Clown Killifish – Banded Panchax (Epiplatys annulatus)
The clown killifish or banded panchax (Epiplatys annulatus) is a freshwater fish species belonging to the Aplocheilidae family. It lives in freshwater ponds, streams, and marshes in Africa where it is native. It is popular with its vibrant colors and patterns. Epiplaty annulatus has thick black or blue stripes on the cream-colored body. Its dorsal and anal fins also feature bright combinations of blue, red, yellow, and orange.
This fish grows only up to 3-4 cm and is perfect for also nano aquariums. It spends most of the time swimming near the surface and may even try to jump out sometimes. Planting the aquarium with floating plants provides a cover and also gives it plenty of places to hide. It prefers to live in groups and displays more interesting variations in color when kept in groups of 8-10. Because of its peaceful temperament, it can be ideal in a community aquarium with small, peaceful Rasboras and Characins, Dwarf Cichlids, and other peaceful Killifish species.
pH: 6,0 – 7,5
Hardness: 1 – 8 dGH
Clown killifish spend most of their time near the surface of the water. The aquarium must be covered to prevent them from jumping out. The water must be slightly acidic to neutral without too much flow. The carbonate levels must be as low as possible since these fish are very sensitive to dissolved carbonates. Clown killifish prefer dim lighting conditions. So, decorating the aquarium with plenty of live plants helps to provide them enough shade while also giving these fishes plenty of places to hide.
Clown Killifish are primarily carnivorous. They must be fed with live and frozen foods daily such as daphnia, brine shrimp, tubifex worms, white worms, blood worms, and grindal worms. They also accept some dried and flake foods rich in protein with animal origin. Their food must be varied regularly for good development.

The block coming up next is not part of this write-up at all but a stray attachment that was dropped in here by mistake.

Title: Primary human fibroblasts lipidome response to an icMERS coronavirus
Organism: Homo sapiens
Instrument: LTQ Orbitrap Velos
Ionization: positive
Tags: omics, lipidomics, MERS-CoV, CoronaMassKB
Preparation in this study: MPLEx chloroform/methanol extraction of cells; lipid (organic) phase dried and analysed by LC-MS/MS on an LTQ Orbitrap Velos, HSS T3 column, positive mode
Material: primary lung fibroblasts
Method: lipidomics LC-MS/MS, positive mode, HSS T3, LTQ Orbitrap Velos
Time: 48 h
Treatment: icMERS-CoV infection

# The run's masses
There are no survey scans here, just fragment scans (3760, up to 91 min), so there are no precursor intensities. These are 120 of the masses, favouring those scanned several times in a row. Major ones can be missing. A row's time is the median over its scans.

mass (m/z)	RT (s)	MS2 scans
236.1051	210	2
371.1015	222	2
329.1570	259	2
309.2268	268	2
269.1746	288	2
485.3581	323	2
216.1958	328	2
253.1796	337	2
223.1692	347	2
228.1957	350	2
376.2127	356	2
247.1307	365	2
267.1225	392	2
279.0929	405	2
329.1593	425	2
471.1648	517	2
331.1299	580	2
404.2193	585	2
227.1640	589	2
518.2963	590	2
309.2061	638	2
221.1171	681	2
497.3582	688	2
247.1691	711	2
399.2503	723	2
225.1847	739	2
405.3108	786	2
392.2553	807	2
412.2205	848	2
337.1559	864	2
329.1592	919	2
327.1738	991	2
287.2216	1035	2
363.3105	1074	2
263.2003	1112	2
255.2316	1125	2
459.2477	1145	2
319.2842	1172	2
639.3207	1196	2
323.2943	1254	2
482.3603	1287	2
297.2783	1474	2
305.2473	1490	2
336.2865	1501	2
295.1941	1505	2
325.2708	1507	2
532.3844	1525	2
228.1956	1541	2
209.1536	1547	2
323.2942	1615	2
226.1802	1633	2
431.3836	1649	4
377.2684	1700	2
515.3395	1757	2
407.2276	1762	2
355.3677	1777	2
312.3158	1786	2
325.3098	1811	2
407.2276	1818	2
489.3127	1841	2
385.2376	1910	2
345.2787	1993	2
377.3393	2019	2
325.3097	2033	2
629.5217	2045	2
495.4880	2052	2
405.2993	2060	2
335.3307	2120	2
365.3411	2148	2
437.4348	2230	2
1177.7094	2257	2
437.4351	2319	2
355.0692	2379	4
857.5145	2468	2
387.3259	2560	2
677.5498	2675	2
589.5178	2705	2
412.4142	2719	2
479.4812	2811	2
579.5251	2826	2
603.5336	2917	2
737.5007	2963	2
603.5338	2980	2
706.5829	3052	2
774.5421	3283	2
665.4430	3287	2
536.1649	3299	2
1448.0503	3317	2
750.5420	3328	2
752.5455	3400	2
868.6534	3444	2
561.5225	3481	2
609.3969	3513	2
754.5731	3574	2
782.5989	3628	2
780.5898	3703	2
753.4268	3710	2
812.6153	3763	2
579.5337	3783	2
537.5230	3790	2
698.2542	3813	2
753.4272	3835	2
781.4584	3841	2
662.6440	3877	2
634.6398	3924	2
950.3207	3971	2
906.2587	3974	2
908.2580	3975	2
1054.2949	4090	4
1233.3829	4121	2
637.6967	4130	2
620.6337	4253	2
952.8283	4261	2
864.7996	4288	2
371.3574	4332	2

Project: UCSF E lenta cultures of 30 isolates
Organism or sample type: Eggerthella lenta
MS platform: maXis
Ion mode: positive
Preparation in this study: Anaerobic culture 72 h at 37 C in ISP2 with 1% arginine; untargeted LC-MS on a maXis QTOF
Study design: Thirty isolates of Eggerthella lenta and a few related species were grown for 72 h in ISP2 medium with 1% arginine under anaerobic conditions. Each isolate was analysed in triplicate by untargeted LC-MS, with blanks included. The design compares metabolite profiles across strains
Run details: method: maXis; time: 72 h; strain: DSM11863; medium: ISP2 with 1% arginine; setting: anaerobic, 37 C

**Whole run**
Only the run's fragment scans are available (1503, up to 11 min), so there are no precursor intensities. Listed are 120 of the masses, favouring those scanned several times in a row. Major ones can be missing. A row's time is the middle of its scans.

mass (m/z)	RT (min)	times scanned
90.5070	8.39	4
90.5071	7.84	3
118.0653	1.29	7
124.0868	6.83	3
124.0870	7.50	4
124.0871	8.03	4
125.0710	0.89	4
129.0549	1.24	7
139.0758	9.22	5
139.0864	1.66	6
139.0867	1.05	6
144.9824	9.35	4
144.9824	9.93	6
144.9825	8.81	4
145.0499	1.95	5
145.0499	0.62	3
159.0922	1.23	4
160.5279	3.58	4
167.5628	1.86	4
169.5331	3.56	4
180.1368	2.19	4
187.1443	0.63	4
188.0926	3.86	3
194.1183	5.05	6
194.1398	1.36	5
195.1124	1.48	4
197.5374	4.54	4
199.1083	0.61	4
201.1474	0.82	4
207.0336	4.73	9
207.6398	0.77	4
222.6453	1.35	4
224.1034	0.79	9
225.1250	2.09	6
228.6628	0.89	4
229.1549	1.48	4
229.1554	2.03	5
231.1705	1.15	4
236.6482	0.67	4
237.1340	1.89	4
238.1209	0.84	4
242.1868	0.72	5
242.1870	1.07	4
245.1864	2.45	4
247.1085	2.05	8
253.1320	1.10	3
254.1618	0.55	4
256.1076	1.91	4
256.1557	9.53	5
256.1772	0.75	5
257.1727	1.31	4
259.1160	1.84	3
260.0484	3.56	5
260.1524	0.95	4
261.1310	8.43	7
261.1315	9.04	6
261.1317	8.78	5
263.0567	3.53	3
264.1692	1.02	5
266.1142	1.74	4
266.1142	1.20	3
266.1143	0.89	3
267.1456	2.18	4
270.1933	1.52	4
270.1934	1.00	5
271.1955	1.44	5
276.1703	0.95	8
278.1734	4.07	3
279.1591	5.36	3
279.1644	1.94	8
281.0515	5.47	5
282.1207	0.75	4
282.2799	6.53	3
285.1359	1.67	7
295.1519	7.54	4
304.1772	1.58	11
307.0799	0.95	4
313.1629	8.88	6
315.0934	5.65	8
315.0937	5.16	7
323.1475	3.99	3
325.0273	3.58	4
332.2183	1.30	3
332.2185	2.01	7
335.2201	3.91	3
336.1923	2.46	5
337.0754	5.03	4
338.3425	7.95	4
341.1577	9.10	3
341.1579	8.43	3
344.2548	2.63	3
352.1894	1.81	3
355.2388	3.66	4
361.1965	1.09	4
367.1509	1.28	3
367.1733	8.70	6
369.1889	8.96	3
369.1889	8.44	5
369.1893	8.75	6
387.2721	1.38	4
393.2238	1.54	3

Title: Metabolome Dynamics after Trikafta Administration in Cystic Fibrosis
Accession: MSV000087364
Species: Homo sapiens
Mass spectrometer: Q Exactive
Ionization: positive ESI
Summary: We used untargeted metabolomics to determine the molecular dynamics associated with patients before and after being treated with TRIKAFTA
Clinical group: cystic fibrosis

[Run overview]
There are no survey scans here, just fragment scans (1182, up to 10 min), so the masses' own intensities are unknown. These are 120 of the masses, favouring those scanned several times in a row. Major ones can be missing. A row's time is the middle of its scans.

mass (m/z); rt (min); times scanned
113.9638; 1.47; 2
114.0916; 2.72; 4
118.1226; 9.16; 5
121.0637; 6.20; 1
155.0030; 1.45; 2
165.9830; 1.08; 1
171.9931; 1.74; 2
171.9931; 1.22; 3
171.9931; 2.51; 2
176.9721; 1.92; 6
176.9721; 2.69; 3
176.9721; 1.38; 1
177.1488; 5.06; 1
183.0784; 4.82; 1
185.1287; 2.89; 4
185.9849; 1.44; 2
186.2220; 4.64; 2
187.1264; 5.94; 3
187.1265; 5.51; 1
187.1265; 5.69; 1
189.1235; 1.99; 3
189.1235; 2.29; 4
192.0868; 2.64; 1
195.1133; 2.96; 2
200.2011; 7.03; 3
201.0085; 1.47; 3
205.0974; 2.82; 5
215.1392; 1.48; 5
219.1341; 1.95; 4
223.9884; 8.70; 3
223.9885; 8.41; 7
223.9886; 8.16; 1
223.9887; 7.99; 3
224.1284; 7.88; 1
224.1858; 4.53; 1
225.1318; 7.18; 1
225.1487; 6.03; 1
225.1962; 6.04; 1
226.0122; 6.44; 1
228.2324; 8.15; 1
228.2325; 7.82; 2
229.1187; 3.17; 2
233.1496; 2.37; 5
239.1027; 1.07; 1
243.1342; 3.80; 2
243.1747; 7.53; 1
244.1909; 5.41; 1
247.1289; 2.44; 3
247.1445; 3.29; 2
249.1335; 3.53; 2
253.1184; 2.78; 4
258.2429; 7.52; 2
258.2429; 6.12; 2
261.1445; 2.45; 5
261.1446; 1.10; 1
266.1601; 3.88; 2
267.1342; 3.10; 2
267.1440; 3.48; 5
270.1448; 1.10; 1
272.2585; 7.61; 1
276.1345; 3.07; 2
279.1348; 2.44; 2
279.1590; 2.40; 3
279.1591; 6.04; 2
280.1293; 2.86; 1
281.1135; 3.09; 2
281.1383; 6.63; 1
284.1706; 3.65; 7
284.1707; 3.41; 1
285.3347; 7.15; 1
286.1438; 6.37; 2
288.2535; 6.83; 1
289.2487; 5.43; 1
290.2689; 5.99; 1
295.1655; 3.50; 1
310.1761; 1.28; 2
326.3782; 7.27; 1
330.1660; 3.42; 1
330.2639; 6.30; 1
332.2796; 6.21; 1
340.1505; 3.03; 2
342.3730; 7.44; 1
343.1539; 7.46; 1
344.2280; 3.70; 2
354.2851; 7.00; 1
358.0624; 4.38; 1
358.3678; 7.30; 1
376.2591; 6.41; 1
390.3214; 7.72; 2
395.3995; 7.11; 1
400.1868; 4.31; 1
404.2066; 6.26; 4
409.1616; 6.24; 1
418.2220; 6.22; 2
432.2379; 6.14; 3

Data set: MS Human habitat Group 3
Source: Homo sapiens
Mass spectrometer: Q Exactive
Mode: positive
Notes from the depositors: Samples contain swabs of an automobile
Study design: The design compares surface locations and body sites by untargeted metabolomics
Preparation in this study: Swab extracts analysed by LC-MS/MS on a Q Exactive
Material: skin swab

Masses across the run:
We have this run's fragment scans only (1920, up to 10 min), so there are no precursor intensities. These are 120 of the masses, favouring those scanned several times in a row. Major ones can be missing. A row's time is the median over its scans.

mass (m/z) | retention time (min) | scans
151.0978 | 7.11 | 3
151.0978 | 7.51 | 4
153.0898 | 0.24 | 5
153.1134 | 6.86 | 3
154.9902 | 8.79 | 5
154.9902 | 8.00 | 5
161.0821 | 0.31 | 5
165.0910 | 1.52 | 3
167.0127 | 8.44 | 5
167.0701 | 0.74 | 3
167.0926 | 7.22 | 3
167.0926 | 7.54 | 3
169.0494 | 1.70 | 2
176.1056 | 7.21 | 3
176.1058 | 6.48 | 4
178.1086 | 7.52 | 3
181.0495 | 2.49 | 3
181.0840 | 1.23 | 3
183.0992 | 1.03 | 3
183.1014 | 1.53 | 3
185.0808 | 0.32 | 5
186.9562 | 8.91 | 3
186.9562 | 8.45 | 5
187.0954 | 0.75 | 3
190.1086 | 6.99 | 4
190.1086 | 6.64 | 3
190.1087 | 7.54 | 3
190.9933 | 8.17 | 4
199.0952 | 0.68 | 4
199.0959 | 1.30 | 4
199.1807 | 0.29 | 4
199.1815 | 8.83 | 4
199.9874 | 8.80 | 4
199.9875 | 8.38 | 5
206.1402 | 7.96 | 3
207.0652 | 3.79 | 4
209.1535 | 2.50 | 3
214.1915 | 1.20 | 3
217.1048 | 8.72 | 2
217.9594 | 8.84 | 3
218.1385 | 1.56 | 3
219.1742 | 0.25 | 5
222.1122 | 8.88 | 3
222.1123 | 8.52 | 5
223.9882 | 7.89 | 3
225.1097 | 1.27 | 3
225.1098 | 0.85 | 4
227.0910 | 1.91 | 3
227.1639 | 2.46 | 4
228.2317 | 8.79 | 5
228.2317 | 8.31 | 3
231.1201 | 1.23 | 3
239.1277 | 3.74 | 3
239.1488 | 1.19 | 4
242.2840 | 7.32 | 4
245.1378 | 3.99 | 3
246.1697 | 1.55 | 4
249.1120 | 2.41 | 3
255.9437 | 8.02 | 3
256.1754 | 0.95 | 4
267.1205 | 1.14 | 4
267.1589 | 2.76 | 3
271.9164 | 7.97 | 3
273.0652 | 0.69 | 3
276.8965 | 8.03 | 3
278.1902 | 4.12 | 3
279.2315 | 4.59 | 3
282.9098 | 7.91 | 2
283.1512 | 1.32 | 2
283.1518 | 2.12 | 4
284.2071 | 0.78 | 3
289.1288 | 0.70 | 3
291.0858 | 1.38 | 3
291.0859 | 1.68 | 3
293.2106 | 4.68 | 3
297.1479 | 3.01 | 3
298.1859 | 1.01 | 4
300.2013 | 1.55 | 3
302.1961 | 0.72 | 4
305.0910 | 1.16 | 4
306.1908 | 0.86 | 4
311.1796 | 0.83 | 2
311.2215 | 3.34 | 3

Breeding clown killifish is considered fairly easy but, they do not effectively breed in community aquariums and must be kept in a separate species tank to succeed. The tank should have a lot of hiding places and low lighting. The fish deposit their eggs in plants like Riccia, Taxiphylum spp. mosses, java, or woolen spawning mops. Some breeders report success using coconut fiber also.
Keeping a single male fish and 2-3 females together is best for a breeding group. They lay a few eggs each day and then rest before entering a new breeding cycle. After about 5 weeks, the fry starts to appear near the surface. For the first few days, the fry will eat micro-organisms present inside the moss species or the roots of plants like java fern and water lettuce. Once they start growing, it is recommended to feed them with newly hatched brine shrimp or microworms.
Adding dried leaves also provides some additional micro-organisms for the fry to feed on. Alternatively, some breeders incubate the eggs in a separate tank. This tank is pre-treated to prevent any harmful infections or bacteria and the fry is fed with infusoria. While adult fish do not eat their fry, larger fry could eat smaller ones. So, they should be separated once they start growing and reached a certain size. Invertebrates like snails or shrimps will also eat the eggs of Clown killifish and should be removed to succeed in breeding this killifish.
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